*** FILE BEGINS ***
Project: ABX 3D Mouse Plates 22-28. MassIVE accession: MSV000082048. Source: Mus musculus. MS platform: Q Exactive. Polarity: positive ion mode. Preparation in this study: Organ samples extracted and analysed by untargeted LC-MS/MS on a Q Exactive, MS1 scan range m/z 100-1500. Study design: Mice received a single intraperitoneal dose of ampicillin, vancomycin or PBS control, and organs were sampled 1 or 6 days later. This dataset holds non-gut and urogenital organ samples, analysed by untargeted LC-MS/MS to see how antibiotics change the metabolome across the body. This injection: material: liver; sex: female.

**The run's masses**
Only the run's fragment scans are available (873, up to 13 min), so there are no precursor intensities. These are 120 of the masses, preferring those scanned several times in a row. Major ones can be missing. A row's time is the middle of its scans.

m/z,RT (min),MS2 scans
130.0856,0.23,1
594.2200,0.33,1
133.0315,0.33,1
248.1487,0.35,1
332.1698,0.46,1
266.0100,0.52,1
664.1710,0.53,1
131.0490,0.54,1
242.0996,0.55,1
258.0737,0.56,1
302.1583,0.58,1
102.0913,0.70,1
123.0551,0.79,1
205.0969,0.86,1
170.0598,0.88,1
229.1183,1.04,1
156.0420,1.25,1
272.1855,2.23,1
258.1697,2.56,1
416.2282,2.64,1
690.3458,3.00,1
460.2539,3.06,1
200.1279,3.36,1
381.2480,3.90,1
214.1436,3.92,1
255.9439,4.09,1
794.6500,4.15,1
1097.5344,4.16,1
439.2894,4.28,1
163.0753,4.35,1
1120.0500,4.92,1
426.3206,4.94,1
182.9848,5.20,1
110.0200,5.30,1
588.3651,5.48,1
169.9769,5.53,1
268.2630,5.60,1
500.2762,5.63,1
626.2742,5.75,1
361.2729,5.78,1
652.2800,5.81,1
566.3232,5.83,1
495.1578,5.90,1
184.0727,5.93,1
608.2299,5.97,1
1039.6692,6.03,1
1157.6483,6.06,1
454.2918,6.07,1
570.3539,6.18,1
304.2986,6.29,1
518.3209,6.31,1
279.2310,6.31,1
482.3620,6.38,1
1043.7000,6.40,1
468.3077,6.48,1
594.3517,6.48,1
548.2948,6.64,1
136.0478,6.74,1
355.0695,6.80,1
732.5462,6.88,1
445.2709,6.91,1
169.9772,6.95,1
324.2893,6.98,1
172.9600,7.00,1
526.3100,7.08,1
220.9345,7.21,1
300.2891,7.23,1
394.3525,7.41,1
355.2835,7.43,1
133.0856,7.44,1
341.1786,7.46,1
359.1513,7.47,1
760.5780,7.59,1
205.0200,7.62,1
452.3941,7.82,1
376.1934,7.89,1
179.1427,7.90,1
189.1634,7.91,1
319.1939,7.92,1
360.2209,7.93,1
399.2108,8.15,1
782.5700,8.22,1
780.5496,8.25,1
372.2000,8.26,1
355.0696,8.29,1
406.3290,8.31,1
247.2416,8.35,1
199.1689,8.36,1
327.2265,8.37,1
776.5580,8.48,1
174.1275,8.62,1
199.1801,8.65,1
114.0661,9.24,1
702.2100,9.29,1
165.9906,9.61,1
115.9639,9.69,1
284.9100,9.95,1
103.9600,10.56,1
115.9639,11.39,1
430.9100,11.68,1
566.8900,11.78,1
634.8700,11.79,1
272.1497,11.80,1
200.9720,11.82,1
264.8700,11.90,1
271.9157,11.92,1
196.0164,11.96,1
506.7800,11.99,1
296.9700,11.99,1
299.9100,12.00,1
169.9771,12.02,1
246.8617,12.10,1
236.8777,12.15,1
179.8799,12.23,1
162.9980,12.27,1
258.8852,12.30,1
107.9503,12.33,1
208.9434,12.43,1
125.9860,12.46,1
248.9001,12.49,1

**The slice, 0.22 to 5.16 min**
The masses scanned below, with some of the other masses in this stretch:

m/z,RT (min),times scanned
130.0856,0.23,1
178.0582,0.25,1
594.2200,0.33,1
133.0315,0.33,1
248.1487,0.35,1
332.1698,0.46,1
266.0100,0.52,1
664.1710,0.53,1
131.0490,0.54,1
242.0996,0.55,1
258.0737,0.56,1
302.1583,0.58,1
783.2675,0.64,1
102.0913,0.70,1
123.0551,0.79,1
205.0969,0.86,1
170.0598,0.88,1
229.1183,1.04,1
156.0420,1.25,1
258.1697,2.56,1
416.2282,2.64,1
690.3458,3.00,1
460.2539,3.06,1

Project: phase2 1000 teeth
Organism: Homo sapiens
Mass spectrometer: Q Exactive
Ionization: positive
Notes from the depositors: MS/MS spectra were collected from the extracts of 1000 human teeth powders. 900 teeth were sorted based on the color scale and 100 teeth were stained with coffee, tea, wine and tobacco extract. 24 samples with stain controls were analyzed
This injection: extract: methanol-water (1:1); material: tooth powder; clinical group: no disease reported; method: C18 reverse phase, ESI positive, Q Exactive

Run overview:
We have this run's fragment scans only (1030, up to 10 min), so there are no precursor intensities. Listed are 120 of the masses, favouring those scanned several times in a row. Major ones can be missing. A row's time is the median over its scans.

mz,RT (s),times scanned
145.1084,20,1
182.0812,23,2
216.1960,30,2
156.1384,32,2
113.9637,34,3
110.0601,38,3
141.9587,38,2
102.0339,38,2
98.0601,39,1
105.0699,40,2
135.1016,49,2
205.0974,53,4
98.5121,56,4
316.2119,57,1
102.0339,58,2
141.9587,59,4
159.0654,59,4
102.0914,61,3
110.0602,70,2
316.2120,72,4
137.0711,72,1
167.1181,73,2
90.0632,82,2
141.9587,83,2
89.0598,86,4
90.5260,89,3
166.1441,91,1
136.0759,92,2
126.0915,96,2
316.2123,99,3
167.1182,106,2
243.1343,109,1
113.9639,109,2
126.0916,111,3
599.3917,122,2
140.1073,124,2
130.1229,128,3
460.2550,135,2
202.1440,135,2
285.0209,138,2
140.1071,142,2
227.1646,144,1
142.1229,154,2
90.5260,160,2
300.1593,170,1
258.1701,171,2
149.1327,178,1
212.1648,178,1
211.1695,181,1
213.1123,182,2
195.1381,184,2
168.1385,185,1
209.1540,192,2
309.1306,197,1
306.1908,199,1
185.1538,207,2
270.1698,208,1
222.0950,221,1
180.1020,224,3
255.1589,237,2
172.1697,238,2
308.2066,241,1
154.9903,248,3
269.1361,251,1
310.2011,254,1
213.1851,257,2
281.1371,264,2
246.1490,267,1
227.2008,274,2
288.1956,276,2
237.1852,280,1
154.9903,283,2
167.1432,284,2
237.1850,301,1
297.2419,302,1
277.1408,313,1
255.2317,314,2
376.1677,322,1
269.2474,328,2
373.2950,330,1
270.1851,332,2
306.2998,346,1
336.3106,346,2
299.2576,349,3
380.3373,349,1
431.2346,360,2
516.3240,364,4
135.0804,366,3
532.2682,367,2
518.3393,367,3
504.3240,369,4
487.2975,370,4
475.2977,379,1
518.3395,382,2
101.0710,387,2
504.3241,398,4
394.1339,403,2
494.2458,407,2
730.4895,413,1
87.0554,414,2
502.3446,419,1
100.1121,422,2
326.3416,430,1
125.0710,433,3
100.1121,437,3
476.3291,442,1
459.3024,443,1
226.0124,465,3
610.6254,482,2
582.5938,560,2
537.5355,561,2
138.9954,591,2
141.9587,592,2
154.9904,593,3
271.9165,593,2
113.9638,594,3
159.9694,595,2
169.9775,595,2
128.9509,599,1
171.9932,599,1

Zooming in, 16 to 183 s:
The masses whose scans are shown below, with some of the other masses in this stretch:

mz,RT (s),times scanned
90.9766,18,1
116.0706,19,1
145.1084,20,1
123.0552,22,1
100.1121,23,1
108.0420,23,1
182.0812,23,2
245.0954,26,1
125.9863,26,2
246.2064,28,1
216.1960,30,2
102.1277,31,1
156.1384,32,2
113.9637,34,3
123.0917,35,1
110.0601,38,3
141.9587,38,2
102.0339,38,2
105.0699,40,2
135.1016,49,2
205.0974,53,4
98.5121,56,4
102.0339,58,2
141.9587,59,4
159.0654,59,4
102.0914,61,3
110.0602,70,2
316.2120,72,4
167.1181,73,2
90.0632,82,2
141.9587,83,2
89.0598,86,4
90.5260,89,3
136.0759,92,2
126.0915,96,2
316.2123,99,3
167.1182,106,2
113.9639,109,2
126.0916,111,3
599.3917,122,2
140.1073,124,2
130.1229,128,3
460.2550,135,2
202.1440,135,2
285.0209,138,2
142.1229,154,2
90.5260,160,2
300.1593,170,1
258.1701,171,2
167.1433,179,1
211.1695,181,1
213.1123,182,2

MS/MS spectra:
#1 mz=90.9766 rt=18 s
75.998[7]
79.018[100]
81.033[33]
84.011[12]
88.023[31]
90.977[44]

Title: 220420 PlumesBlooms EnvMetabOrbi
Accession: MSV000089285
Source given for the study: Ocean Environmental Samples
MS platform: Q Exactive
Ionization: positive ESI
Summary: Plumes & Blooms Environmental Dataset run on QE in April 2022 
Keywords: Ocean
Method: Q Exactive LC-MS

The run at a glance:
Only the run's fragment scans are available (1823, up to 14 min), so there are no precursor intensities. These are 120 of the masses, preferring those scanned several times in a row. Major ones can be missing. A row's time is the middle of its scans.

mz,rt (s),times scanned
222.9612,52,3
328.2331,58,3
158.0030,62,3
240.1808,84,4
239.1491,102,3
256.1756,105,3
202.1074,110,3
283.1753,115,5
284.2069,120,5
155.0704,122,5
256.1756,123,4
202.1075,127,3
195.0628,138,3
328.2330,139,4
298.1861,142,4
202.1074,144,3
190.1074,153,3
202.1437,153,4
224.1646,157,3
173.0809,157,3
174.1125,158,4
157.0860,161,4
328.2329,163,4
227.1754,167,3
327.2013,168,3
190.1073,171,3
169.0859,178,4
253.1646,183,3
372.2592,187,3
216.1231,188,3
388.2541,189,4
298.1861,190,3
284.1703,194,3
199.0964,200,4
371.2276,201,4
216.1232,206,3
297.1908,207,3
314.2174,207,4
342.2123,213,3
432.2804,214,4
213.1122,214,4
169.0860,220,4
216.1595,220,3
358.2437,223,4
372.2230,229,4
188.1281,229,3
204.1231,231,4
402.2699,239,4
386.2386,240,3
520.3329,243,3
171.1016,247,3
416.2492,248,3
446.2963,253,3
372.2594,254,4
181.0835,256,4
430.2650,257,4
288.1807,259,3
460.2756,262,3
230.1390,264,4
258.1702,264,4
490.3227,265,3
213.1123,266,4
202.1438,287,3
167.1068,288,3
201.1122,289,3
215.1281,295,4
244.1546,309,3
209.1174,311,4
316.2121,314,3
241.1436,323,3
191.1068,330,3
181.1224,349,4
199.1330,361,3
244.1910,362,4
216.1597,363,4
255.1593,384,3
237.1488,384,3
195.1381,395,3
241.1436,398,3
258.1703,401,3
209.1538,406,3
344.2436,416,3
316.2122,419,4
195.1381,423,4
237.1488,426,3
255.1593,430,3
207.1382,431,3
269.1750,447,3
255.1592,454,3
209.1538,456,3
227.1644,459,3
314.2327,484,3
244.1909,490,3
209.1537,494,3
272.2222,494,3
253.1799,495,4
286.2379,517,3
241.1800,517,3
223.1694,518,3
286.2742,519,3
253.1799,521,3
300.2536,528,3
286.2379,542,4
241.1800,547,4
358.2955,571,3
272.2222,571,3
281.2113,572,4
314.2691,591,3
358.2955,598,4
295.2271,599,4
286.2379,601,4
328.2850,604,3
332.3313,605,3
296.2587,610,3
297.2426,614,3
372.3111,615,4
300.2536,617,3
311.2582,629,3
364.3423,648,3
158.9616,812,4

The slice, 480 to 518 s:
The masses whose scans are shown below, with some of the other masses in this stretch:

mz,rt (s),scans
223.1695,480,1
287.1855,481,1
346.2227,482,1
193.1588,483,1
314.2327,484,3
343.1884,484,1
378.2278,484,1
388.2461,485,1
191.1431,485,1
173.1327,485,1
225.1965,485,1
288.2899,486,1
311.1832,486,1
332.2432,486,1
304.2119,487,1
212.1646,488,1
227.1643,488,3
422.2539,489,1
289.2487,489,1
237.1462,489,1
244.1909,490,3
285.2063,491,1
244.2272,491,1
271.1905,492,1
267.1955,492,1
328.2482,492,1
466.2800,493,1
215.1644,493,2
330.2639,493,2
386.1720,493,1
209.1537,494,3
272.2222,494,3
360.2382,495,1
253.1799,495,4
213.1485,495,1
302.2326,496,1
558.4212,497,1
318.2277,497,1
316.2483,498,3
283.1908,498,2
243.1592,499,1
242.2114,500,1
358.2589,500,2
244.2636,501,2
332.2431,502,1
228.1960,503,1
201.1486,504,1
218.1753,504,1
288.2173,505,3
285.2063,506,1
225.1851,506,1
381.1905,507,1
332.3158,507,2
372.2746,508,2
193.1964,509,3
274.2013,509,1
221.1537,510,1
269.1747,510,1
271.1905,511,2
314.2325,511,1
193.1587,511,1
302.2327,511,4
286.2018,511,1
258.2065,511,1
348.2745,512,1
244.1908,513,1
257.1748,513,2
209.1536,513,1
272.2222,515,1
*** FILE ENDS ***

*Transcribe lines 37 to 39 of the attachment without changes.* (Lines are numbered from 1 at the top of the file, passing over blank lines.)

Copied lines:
182.9848,5.20,1
110.0200,5.30,1
588.3651,5.48,1